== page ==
Heat-related deaths show need for caution locally
Practice for fall sports starts Monday, and although conditioning and preparation are extremely important, having players on the field is as well.
During the last two weeks, four athletes all football players have died while practicing in extensive heat. Minnesota Vikings tackle Korey Stringer, Florida freshman Eraste Austin and Clinton Central High (Ind.) junior Travis Stowers all died due to excessive heat. Rashidi Wheeler, a Northwestern senior, died of bronchial asthma.
A brain aneurysm was Stowers' cause of death originally, but it was later determined that his temperature was 108 degrees when he died. Stringer vomited three times before dying of heat stroke. The Occupational Health and Safety Administration is now looking into work and safety conditions at the Vikings' camp.
Athletes have to be pushed to reach peak performance, and commitment to their teams keeps them coming back for another grueling day of practice.
Northwestern defensive backs coach Pat Fitzgerald dispelled the notion that training should change because of the recent deaths.
"I would think about the triathlete that goes and does 26 miles of this and 18 miles of that and finishes with a run. We weren't even close to doing something like that today," Fitzgerald said in an interview with ESPN.com. "Football by far is not the most extreme sport that you condition for."
Probably not, but throwing on anywhere from nine to 15 pounds of equipment brings extra stress. Wearing a helmet that allows little ventilation is also more difficult for a football player.
Training might not need to change, but the monitoring of athletes should. A few more water breaks here and a little more rest in between drills there could mean Korey Stringer would remain the only NFL player to ever die of heat stroke.
Wheeler's death also supports another need if players have health conditions, they need to be monitored more. Asthma, heart murmurs, or any other condition have to be addressed.
High school athletes in Tonganoxie have had the opportunity for strength and conditioning training this summer at the multi-purpose building. Working outside can also help this preparation for the heat, but it's quite possible that not all Tonganoxie athletes were doing one or either. Prepared or not, the heat is a factor for everyone.
There's also a difference between needing to be in a little better shape and nearing heat exhaustion, but if athletes take steps to staying hydrated and self-monitored, no stories should have to be written about a Tonganoxie athlete in the same situation.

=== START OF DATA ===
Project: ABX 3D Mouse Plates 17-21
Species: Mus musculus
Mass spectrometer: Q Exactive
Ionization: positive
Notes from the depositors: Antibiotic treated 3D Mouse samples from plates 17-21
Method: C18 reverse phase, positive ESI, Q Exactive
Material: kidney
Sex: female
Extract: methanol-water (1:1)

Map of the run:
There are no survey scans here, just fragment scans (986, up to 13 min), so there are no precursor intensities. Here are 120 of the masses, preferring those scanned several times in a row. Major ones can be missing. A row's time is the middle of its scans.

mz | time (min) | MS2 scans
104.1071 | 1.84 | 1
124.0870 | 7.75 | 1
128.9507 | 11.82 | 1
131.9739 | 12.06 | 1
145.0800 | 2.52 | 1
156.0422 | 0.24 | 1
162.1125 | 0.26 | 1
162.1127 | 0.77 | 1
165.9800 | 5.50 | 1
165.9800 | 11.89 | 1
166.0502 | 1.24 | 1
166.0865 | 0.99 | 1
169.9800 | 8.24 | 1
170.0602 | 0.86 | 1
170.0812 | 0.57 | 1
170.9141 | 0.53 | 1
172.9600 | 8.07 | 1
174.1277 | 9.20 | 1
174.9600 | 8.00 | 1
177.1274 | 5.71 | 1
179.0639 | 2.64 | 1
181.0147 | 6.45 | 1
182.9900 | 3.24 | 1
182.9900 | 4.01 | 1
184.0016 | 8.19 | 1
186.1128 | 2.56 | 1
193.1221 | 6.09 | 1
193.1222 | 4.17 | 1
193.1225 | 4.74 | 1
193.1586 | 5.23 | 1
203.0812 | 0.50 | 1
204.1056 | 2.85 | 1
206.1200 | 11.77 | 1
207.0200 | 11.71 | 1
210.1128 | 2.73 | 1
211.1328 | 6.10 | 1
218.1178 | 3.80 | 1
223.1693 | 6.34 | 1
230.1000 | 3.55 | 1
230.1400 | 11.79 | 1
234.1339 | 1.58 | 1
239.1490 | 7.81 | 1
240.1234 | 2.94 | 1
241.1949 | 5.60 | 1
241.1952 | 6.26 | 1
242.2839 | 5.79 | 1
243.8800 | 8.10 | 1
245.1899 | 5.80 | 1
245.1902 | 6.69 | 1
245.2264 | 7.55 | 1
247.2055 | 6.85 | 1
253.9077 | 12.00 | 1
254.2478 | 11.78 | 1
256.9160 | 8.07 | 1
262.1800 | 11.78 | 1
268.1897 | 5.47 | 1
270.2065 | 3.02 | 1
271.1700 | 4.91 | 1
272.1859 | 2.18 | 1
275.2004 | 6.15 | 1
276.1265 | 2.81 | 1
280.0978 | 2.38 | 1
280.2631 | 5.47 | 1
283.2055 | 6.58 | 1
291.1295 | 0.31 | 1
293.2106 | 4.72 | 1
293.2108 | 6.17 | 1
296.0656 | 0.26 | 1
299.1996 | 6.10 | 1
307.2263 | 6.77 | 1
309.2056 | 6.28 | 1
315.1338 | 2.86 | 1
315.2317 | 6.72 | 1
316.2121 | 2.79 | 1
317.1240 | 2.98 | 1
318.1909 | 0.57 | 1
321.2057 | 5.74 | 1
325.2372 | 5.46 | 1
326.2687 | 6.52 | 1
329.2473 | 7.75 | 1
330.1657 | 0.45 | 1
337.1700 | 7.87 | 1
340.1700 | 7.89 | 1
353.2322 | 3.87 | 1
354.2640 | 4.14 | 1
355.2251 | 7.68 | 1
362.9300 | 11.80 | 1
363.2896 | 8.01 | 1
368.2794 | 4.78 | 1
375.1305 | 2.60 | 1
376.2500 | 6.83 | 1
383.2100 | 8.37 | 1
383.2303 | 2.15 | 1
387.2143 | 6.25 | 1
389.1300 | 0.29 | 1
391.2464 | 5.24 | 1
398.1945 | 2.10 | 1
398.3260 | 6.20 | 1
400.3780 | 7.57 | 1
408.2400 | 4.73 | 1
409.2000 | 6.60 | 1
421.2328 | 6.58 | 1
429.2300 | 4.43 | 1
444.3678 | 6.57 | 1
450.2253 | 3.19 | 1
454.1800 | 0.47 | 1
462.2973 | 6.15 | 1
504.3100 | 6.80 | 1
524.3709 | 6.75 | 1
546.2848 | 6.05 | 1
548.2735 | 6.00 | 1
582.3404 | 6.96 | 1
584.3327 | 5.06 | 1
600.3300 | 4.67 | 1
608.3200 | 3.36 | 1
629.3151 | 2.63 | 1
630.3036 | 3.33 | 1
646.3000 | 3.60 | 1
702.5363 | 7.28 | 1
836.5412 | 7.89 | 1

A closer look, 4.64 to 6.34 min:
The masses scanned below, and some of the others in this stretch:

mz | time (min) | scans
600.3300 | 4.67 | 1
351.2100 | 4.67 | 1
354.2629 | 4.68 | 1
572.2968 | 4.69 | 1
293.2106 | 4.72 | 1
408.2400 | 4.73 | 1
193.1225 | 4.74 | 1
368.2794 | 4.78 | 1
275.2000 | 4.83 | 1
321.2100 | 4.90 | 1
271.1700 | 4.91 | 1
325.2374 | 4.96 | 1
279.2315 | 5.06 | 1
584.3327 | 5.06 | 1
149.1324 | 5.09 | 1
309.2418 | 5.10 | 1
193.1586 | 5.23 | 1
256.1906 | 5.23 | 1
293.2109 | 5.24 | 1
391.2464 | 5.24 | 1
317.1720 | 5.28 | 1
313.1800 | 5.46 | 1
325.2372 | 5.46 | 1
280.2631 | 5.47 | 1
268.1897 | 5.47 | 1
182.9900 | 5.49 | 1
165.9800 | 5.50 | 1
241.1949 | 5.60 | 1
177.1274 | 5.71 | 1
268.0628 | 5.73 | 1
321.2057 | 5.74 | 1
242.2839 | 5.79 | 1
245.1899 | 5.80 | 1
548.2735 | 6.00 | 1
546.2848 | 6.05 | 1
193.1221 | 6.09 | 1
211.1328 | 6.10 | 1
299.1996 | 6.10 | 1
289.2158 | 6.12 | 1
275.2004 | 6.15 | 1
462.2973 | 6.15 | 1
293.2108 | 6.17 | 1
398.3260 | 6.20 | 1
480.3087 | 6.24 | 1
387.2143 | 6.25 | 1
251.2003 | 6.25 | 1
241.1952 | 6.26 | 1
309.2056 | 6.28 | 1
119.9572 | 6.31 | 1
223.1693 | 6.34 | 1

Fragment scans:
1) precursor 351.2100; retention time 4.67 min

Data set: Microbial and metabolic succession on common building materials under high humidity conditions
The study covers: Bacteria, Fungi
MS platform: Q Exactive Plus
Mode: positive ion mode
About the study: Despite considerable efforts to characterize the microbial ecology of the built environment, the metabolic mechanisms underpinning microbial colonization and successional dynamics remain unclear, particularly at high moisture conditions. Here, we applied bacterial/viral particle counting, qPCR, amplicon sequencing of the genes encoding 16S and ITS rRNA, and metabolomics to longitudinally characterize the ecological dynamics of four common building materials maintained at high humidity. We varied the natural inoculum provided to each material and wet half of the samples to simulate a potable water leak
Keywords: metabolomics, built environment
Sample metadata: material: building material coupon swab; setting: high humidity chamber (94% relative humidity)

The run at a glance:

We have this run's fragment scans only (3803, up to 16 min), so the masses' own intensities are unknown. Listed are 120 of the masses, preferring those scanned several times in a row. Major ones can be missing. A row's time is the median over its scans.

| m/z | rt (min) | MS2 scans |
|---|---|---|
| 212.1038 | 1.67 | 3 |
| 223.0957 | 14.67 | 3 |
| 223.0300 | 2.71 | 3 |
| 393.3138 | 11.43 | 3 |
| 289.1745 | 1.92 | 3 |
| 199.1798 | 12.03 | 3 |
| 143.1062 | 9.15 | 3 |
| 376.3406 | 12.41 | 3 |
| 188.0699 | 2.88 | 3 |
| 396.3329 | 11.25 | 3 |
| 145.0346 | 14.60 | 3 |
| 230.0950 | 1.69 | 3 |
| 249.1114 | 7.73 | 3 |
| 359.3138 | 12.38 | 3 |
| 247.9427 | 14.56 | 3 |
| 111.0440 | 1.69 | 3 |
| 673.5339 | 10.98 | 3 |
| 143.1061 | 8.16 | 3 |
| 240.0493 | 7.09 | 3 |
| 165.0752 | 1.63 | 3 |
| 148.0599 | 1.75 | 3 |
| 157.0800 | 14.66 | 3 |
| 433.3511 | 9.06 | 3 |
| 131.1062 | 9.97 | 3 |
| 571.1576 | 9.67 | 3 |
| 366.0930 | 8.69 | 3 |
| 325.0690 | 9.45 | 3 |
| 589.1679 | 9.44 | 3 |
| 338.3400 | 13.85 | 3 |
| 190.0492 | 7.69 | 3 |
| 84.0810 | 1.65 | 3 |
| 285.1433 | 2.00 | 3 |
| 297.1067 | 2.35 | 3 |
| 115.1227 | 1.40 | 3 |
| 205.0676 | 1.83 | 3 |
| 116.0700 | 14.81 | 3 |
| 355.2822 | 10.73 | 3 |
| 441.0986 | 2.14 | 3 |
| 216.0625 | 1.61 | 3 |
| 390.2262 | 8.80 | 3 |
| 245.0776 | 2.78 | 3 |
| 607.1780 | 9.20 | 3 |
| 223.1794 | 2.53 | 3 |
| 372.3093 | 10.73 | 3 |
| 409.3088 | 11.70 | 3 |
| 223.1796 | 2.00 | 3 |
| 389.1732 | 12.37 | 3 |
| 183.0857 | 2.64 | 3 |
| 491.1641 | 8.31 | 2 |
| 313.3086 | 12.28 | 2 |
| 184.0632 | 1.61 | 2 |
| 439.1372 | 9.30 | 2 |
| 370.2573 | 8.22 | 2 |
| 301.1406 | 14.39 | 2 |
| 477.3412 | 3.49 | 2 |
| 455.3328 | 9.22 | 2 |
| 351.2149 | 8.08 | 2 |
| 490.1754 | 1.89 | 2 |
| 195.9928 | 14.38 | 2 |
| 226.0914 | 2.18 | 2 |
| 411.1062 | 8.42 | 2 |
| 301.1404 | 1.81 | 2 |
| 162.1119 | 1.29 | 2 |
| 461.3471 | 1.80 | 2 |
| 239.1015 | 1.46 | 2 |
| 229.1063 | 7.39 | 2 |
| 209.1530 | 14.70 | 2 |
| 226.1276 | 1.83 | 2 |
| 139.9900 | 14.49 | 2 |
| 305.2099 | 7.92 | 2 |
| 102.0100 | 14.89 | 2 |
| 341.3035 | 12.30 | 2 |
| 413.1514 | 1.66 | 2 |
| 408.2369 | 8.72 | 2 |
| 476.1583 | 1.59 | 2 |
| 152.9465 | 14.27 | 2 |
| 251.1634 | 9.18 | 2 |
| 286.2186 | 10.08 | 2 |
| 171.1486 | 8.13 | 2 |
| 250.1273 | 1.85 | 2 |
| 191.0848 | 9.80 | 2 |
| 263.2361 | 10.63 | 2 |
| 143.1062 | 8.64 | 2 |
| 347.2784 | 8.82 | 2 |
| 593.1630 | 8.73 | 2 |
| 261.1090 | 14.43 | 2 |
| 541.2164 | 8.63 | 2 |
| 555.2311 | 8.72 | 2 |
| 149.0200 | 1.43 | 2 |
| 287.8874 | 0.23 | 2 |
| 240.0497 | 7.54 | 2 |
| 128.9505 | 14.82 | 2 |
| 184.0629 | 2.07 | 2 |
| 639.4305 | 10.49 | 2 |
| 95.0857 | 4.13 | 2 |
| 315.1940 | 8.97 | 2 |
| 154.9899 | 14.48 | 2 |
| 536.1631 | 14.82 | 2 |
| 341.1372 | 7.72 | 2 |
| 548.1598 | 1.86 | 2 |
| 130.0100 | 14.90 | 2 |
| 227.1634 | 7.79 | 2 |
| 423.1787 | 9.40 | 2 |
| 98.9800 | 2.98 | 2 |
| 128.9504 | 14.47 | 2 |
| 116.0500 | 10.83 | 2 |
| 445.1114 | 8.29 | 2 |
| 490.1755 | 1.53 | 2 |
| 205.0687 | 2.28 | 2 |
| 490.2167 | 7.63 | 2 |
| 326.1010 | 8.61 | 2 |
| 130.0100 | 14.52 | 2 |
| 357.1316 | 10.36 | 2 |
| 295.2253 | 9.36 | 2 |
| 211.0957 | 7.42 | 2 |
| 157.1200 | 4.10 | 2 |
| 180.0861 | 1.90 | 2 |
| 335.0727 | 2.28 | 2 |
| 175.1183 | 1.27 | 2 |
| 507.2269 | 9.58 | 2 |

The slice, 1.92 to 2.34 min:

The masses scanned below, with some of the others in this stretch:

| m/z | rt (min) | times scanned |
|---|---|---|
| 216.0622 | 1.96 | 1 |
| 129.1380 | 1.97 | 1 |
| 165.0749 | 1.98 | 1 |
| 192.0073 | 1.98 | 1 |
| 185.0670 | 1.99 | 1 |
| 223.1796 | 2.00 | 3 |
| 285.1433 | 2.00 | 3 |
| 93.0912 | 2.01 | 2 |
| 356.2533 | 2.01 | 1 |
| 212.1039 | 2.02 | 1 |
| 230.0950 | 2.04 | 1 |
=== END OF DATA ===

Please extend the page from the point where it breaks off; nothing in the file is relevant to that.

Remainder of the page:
The KC Wizards/KCKCC soccer clinic entered its fifth year in Tonganoxie and its fifth year with Mo Johnston as an instructor. The Wizards veteran forward was available for comment during the clinic and was an enjoyable athlete to interview. Athletes are constantly put under a scope to determine who's nice and who's difficult, but Johnston is definitely an encouraging part of professional sports.
Johnston was interacting well with the camp participants, and throughout the interview he emphasized with a Scottish accent that the camp was a way for kids to have fun and enjoy the sport.
Johnston, a member of the defending MLS champions, probably isn't quite as well-known as football or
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baseball stars, but he has the same genuine personality as the Royals' Mike Sweeney is said to have. Maybe the John Rocker-type athletes can take some notes.
The trading deadline has passed for Major League Baseball, and the Royals made another deal before July 31, sending Rey Sanchez to Atlanta for two minor leaguers. Sanchez is worth more than two players at that level.
And this is a deal with the Braves. Don't let the rich get richer. The Braves were having their first uneventful season in more than a decade when a midseason surge has them in first place and hopeful for the playoffs yet again.
The deal might have had some finances with it. Hundreds of thousands of dollars sometimes are thrown in to even out the transaction, which I hope occurred in this deal.
Wonder how money is transferred. Would the Braves send one of those big company checks, maybe with Ted Turner's face as its background, to Kansas City? Oh, wait, the larger checks are always plain. OK. Scratch Big Ted. It would just read "Kansas City Royals Baseball Club" after pay to the order of, and "void if not cashed by the World Series."